Adventures in The South and a Trip to Dursey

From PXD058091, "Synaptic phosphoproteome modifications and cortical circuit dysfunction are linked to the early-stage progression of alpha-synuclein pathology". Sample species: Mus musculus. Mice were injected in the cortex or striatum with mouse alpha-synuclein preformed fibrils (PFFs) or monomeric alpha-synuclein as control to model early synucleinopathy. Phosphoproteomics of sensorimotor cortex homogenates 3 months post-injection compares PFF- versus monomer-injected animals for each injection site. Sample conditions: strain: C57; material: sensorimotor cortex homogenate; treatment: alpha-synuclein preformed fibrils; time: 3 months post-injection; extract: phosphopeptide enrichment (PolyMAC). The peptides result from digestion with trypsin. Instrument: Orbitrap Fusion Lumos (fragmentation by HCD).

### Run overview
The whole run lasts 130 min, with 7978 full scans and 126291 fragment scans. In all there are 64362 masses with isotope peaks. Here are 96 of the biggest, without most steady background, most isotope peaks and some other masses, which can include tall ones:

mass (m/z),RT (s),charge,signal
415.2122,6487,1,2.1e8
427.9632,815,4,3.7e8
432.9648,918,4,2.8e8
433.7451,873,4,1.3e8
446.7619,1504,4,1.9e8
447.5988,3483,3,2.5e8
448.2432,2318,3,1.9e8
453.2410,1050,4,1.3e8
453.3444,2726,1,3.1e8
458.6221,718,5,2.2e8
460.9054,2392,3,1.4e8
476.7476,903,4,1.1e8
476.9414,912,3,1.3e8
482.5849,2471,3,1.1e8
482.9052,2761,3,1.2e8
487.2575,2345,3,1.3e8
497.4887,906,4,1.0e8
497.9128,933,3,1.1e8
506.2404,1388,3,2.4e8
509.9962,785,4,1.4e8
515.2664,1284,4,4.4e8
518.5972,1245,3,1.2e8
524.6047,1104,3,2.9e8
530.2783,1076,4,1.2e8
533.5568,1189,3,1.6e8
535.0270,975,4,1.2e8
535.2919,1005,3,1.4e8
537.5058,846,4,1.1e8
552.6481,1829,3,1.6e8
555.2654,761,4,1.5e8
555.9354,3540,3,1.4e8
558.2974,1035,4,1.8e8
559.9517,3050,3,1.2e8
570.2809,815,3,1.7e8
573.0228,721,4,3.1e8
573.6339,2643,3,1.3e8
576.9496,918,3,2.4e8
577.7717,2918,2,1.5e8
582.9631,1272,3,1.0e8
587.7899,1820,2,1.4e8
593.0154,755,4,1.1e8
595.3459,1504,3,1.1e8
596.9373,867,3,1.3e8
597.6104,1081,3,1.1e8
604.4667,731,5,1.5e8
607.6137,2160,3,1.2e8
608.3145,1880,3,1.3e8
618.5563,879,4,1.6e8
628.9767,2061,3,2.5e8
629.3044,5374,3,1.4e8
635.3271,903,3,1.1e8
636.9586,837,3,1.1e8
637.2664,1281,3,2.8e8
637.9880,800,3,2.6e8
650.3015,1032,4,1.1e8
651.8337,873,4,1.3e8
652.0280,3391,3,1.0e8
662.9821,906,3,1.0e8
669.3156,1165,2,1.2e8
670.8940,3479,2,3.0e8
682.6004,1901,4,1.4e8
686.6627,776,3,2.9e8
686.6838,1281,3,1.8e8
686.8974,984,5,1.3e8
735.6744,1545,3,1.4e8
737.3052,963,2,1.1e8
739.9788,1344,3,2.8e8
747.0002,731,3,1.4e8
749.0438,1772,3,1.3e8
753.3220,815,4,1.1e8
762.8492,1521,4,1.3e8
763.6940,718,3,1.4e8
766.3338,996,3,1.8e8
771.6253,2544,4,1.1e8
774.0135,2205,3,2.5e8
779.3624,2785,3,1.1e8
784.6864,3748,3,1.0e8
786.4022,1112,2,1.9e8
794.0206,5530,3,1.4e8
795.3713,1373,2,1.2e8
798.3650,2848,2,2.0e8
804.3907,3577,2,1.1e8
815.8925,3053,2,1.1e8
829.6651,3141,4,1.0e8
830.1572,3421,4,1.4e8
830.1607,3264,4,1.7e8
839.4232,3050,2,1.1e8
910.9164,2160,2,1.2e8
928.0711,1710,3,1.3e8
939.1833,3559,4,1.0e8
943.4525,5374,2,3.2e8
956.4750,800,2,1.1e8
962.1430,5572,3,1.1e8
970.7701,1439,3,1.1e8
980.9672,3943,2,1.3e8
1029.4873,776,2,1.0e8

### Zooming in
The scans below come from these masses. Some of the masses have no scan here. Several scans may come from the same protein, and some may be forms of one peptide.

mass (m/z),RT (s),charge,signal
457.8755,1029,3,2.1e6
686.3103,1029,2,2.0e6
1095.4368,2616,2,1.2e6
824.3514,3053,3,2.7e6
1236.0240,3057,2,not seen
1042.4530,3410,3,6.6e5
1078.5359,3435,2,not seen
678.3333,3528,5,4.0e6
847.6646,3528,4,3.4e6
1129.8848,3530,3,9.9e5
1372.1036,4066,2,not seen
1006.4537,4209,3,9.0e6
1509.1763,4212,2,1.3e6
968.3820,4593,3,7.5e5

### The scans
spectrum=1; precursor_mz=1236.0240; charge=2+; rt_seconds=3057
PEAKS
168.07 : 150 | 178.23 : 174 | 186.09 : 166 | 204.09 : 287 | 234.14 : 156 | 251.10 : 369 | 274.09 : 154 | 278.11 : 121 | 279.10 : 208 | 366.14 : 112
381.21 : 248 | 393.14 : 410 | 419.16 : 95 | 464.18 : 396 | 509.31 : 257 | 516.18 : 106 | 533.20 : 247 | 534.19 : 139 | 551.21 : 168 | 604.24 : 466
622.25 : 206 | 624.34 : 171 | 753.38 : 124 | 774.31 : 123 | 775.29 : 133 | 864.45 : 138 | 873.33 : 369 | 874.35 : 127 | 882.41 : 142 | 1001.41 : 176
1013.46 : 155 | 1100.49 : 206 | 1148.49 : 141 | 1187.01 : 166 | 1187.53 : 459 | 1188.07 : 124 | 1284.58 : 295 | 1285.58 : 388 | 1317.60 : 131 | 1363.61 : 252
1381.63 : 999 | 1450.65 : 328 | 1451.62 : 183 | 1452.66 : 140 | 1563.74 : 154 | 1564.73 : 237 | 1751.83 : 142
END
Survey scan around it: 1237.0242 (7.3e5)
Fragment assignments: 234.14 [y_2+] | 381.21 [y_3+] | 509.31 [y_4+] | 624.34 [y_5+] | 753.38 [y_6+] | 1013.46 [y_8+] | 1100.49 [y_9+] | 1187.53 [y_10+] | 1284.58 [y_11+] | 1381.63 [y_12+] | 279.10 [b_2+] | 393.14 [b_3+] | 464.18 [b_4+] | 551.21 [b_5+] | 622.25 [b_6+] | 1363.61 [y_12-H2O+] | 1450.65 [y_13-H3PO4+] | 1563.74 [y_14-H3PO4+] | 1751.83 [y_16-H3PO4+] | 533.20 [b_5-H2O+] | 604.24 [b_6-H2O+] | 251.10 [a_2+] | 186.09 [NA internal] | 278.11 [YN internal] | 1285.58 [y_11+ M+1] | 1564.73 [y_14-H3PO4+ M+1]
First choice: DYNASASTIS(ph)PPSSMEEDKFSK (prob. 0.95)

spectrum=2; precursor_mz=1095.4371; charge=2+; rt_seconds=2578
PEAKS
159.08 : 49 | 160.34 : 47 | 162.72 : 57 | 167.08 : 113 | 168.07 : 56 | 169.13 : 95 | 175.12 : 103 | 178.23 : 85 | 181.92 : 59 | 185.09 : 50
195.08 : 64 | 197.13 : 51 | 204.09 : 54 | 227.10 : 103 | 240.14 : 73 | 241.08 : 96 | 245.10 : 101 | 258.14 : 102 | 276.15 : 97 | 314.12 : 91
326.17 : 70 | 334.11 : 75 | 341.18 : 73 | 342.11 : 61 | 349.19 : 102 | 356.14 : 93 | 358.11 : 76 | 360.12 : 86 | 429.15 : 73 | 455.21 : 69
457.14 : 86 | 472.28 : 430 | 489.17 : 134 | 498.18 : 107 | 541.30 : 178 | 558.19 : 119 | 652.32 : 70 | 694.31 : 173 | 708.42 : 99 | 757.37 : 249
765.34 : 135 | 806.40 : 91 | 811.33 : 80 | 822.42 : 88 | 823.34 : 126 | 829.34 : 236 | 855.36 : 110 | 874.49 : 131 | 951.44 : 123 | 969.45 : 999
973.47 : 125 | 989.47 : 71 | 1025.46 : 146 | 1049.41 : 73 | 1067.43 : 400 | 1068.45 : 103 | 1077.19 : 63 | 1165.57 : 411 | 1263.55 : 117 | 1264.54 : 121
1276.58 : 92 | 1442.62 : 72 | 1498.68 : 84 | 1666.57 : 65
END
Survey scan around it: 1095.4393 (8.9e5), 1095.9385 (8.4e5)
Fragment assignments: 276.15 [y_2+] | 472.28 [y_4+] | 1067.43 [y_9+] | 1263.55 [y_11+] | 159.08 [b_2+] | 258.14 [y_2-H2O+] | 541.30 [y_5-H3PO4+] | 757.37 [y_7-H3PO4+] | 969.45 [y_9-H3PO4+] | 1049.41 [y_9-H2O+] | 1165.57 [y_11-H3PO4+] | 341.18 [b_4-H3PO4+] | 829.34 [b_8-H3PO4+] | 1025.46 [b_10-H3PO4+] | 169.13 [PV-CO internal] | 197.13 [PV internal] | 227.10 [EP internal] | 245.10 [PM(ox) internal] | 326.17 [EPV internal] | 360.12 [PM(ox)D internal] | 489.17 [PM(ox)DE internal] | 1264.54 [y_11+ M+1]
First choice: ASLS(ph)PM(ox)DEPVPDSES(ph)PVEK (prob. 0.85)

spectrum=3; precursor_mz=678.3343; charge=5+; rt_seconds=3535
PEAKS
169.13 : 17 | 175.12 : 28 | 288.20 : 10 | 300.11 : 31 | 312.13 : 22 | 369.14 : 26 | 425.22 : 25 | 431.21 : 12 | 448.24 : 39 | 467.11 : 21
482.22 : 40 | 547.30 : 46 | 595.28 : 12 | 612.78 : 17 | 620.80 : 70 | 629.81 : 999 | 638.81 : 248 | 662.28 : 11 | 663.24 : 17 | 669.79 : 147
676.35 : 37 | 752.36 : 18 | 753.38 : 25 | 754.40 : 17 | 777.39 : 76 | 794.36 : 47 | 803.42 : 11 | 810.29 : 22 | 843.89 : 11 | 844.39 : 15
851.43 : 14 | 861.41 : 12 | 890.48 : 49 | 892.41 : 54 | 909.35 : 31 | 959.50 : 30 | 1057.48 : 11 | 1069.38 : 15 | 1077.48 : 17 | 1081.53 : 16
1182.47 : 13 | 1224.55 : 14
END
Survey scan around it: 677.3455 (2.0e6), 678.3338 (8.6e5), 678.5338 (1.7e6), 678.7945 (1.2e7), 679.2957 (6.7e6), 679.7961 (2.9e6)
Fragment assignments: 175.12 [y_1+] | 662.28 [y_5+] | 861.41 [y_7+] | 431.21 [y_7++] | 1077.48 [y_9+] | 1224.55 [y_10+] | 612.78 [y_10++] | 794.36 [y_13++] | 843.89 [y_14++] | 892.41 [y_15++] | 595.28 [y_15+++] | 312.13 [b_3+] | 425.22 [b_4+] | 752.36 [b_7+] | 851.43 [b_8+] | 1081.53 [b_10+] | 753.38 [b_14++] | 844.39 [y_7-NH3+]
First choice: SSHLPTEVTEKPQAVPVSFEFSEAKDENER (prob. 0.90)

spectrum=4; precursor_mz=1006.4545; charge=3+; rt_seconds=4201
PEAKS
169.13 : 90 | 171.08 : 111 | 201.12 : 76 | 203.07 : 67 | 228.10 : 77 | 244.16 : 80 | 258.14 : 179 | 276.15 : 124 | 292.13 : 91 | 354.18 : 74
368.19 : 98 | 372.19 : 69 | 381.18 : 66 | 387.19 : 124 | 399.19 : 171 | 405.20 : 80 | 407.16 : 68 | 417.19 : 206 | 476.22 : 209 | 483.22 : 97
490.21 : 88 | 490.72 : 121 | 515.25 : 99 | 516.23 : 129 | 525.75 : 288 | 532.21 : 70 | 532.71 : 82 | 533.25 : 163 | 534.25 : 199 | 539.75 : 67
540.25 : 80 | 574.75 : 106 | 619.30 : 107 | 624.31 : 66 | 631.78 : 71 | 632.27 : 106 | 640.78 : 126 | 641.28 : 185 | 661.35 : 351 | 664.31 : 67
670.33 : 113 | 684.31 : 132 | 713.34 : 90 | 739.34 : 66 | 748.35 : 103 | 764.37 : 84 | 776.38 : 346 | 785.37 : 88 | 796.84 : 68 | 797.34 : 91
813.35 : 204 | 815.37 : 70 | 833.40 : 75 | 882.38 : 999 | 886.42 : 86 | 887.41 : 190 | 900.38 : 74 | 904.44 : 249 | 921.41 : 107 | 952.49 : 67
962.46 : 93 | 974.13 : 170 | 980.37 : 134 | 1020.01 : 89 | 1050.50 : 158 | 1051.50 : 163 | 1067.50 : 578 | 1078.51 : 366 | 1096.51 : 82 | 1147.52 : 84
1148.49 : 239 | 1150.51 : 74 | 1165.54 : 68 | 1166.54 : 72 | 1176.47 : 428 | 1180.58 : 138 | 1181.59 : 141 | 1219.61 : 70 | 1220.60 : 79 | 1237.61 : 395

What I suspected turns out to be true. The fact that we haven’t all lived together and the possibility that there could be issues hasn’t really shown. We’ve been able to make adjustments and catch each other without any ill will. All in all we’re able to negotiate through and around one another with respect and humor. We’ve had some hysterical moments, especially with Jack. Jack is one of the funniest men I know and he’s proven so with all of us. We’ve laughed so hard that we’re left nearly breathless. We drove today down to the end of the penninsula and looked at the island of Dursey across a fairly small channel from the mainland. A truly desolate spot with currents raging through the channel in at least three directions. It creeped me out imagining how long you’d last if you fell in. Not long! The drive down was difficult for me and I decided that the small roads were going to be James’ domain. The lanes are so narrow and the locals drive them with such speed that I don’t feel competent to negotiate them. Anyway Dursey has all of six residents and the only way across is via a small cable car. Some people like isolation and I assume the residents of Dursey are amongst them. Bridget’s family are the Healys who were from Dursey but who now live mostly around Castletownbere. We had a nice late breakfast in Castletown earlier since we had come in with no food. Don and I had oatmeal with fruit and honey and it was just what was needed. We’ve noticed that the cost of living is really rather high here. Being tied to the Euro was helpful when things were going well, but now that the economy isn’t doing well it’s got things in a real funk. Morgan saw a real estate listing that showed a nice cottage that had been originally listed for 230,000 Euro that had been dropped to 90 K!! We drove on to Allihies a lovely little village that overlooks a bay that looks north across to Kerry. We went there because we saw a poster in Castletown announcing the Michael Dwyer traditional music festival. We stepped into a nice pub, O’Neills by name, ordered 5 pints of Murphy’s and started talking to a nice woman named Deirdre who filled us in on the festival. Very welcoming and it turns out that her great aunt was Julia Clifford and her cousin is Billy Clifford both were/ are legendary whistle and flute players. We’ll be going over to the festival this weekend and checking it out. There are sessions happening so we’ll see what happens. Deirdre was telling us that the unemployment rate is as bad now as in the 1930’s and that there was a nice place just behind the pub that someone was trying to sell for 200K that was marked down to 60K. Tough times indeed.

 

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